• Human rights abuses suffered by workers supplying goods for high street retailers. Besides garment workers, these include flower and wine workers supplying British supermarkets. The abuses concerned include physical and verbal harassment, severe breaches of health and safety standards, intimidation and imprisonment of trade unionists, denial of the right to protest, excessive working hours and poverty pay.

NOTE TO EDITORS:

  • The committee's report encourages the UK government to explore the proposal for a commission for business, human rights and the environment.
  • War on Want plays a leading role in the Corporate Responsibility (CORE) coalition, an alliance of civil society groups, voluntary groups and trade unions.

Jo Wood leads No 10 sweatshops drive

14 December 2009 - 5:59pm

Thousands tell PM to halt clothes abuse

Television star Jo Wood and schoolgirls hand in a giant multicolour T-shirt which shows their photographs among pictures of many of the thousands of people behind the campaign Love Fashion Hate Sweatshops.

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Television star Jo Wood and schoolgirls today handed into Downing Street a huge T-shirt with their photographs among pictures of many of thousands of people behind a campaign against sweatshop fashion.

Jo - shocked by garment workers' hardship when she visited Bangladesh with fair trade fashion company and campaign backer People Tree - helped lead the handin.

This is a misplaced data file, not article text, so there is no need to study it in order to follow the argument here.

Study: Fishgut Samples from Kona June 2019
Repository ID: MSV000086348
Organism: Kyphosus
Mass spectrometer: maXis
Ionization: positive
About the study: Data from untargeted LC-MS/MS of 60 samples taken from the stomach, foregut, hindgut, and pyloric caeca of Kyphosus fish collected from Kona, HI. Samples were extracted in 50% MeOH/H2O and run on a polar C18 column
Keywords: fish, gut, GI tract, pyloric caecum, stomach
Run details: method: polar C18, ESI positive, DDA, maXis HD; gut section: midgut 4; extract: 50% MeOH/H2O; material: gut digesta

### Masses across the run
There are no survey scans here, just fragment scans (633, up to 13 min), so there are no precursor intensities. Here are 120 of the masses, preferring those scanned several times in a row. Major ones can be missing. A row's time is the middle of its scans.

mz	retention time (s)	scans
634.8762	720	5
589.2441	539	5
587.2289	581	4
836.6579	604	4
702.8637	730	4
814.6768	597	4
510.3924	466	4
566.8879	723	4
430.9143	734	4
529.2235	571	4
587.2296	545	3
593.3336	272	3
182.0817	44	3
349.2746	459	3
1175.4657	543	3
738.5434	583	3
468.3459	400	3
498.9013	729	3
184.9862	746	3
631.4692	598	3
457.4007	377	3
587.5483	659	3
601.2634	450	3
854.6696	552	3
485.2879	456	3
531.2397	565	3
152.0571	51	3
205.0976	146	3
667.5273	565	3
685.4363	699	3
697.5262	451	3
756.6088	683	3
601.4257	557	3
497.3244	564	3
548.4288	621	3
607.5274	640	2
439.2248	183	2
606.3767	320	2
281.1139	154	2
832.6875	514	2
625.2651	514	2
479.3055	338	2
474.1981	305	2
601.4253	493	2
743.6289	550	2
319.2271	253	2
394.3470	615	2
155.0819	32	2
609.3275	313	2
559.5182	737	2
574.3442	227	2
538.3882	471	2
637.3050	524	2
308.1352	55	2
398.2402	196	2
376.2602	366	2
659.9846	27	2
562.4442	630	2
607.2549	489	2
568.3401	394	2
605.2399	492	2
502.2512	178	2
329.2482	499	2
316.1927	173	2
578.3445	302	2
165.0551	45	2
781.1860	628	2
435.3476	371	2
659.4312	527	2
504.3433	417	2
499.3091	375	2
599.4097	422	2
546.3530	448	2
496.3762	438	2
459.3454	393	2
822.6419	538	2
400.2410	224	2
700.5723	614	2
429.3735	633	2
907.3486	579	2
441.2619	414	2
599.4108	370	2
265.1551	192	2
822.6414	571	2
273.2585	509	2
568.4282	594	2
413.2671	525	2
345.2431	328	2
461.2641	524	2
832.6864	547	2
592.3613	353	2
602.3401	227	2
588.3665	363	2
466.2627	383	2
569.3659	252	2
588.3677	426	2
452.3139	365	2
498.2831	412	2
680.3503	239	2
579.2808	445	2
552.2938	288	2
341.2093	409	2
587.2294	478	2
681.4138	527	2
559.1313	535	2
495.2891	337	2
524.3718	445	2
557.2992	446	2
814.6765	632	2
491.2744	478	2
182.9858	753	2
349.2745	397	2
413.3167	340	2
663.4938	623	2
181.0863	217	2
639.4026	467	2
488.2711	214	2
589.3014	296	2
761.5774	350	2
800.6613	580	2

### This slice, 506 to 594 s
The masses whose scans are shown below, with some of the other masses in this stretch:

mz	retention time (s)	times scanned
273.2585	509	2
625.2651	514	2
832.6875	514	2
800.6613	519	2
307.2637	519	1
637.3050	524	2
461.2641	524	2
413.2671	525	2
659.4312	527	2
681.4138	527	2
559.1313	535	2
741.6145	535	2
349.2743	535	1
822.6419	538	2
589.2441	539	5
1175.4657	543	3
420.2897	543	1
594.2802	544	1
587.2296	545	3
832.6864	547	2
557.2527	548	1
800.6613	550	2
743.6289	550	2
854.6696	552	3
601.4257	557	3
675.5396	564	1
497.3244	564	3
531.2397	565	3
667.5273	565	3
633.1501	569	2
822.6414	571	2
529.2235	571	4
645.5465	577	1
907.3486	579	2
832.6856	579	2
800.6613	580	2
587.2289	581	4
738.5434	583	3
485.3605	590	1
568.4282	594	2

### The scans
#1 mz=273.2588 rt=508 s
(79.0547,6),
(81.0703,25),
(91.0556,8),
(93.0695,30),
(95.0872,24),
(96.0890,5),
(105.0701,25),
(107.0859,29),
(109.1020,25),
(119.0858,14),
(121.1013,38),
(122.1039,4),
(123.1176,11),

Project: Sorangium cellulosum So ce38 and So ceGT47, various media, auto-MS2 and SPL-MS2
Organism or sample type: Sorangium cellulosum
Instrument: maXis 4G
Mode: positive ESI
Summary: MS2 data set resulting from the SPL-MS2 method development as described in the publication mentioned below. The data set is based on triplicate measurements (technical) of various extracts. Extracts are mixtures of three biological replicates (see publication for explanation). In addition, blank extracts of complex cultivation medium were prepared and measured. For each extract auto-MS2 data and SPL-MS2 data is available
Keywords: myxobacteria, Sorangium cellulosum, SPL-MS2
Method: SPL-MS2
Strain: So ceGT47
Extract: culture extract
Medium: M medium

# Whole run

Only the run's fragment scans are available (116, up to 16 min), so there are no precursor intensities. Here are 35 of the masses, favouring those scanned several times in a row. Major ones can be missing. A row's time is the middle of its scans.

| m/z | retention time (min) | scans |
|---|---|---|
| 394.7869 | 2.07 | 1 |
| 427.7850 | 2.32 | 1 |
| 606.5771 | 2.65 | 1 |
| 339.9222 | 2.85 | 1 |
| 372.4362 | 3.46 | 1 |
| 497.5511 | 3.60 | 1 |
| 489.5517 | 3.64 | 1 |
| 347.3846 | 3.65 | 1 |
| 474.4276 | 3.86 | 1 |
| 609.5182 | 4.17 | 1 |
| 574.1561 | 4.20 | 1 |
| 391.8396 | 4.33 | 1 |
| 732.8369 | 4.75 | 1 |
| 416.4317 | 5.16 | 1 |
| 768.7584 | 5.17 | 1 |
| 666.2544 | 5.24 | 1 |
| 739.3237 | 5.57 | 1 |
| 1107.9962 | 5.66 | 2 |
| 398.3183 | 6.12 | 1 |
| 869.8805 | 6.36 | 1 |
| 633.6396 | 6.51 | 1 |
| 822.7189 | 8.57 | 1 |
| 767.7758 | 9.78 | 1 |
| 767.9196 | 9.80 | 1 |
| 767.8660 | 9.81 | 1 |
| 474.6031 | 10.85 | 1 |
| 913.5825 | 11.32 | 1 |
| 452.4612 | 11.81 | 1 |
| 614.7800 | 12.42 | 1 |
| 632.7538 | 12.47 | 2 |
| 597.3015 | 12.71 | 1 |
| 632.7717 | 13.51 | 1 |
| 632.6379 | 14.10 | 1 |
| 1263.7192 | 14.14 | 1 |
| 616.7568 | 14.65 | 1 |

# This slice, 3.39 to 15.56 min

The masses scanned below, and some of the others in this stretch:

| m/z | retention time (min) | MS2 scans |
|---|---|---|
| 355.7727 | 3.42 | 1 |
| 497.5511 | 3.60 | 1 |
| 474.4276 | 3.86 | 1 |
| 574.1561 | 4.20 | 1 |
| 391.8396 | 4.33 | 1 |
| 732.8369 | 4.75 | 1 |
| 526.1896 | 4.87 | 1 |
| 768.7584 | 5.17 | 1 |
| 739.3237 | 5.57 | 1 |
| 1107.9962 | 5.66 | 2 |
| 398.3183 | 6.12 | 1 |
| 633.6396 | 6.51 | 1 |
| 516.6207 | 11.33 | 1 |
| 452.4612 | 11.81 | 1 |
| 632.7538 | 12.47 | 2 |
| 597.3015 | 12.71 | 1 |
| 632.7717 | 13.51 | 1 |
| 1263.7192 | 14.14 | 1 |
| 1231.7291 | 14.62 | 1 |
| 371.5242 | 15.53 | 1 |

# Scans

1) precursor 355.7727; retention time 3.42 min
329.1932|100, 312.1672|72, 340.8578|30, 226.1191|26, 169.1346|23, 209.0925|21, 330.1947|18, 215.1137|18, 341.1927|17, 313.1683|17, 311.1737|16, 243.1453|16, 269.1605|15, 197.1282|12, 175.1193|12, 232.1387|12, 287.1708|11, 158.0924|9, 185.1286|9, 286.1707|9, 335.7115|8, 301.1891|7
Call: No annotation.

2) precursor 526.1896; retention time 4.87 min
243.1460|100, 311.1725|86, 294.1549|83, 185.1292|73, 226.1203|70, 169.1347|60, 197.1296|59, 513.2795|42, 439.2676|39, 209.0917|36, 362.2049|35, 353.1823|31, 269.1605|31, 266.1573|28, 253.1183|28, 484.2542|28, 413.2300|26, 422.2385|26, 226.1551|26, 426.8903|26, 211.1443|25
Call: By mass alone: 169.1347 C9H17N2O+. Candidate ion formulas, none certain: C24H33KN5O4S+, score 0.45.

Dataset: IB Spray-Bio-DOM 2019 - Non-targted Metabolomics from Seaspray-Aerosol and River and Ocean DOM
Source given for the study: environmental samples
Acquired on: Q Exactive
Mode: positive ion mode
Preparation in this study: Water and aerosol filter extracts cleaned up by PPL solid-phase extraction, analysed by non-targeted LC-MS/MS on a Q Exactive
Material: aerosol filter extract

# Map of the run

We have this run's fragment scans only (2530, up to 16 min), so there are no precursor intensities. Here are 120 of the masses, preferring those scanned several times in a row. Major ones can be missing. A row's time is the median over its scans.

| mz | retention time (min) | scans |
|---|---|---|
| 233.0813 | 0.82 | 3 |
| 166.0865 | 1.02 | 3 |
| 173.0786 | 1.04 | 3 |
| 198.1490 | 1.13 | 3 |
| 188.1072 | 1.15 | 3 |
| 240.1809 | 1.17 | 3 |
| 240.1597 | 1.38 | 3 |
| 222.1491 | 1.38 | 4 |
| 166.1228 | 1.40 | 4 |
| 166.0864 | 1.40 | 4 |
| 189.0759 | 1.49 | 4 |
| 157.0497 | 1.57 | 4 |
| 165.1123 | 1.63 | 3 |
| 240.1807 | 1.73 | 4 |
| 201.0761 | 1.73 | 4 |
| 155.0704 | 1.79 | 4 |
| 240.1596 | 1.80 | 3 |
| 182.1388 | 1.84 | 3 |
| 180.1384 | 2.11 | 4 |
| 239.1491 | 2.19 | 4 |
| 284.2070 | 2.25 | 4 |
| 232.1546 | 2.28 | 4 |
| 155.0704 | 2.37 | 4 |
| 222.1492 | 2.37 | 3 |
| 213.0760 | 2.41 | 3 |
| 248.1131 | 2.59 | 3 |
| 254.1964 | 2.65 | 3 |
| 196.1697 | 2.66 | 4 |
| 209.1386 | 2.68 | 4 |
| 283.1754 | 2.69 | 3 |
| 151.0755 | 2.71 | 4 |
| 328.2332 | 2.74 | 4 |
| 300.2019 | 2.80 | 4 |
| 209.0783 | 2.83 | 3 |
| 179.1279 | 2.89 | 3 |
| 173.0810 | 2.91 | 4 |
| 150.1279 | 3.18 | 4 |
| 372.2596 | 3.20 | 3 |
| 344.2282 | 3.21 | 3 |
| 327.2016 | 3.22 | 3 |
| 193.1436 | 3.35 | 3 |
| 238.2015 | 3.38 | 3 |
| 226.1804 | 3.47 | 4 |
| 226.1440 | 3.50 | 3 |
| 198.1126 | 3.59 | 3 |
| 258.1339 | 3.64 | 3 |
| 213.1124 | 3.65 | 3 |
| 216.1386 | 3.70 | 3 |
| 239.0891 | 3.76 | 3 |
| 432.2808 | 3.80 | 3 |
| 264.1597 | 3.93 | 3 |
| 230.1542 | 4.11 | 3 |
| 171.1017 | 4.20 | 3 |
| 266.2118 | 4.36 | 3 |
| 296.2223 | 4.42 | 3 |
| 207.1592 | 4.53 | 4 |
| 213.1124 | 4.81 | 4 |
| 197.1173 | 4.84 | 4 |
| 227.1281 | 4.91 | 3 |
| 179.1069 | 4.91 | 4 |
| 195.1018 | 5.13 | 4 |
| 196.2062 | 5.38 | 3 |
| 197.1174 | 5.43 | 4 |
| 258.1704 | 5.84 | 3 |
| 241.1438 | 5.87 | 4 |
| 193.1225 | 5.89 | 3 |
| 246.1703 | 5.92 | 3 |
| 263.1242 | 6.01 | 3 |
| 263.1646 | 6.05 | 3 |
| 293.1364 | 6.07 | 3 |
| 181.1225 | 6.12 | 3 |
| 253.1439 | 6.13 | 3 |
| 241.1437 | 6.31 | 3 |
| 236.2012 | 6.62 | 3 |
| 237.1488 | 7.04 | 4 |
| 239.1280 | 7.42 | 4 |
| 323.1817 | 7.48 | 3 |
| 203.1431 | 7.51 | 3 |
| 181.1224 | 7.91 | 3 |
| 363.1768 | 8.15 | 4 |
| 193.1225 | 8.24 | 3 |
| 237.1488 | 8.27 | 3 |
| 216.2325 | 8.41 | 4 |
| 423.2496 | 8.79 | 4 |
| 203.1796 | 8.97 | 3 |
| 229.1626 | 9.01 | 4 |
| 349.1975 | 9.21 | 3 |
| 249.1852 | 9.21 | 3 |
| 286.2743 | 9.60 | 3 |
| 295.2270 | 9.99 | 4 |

The 14-year-old pupils - Nabila Bakar, Amine Aras and Nishat Tasnim - came from the 1400-student Mulberry girls' school in London's East End, which hosted a model United Nations conference on child labour and sweatshops after students backed the campaign.

The Love Fashion Hate Sweatshops campaign, organised by the charity War on Want, is the biggest-ever call for the British government to stop retailers, including supermarkets, exploiting overseas workers in developing countries.

It has also won support from pop singer Little Boots, actors Chloë Sevigny, Gael García Bernal and Ashley Jensen, and clothes designer Betty Jackson. Other backers include TV personality Tony Robinson, actor-playwright Kwame Kwei-Armah, comedians Jo Brand and Francesca Martinez and gardener Bob Flowerdew.

Supportive public figures include Glenis Willmott, Labour leader in the European parliament, Fiona Hall, European leader for the Liberal Democrats, Green party leader Caroline Lucas, Jack Dromey, deputy general secretary of Unite, the UK's largest trade union, Mary Turner, president of the GMB union, Queen's Counsel Michael Mansfield, the leading human rights lawyer, human rights campaigner Peter Tatchell, journalist John Pilger and cartoonist Martin Rowson.

Last week the charity's research showed that workers making Primark clothes in the Bangladeshi capital Dhaka toil up to 84 hours a week and can earn as little as £19 a month - less than half a living wage.

And War on Want last December published another study which revealed that workers faced worse living standards than two years earlier amid similar exploitation in six Dhaka factories producing clothes for Primark, Tesco and Asda.

War on Want executive director John Hilary said: "Cheap fashion modelled on catwalk styles comes with a high price for garment workers in terrible pay and conditions. Retailers have broken their pledges to ensure them decent treatment. Now Gordon Brown must act to halt this abuse."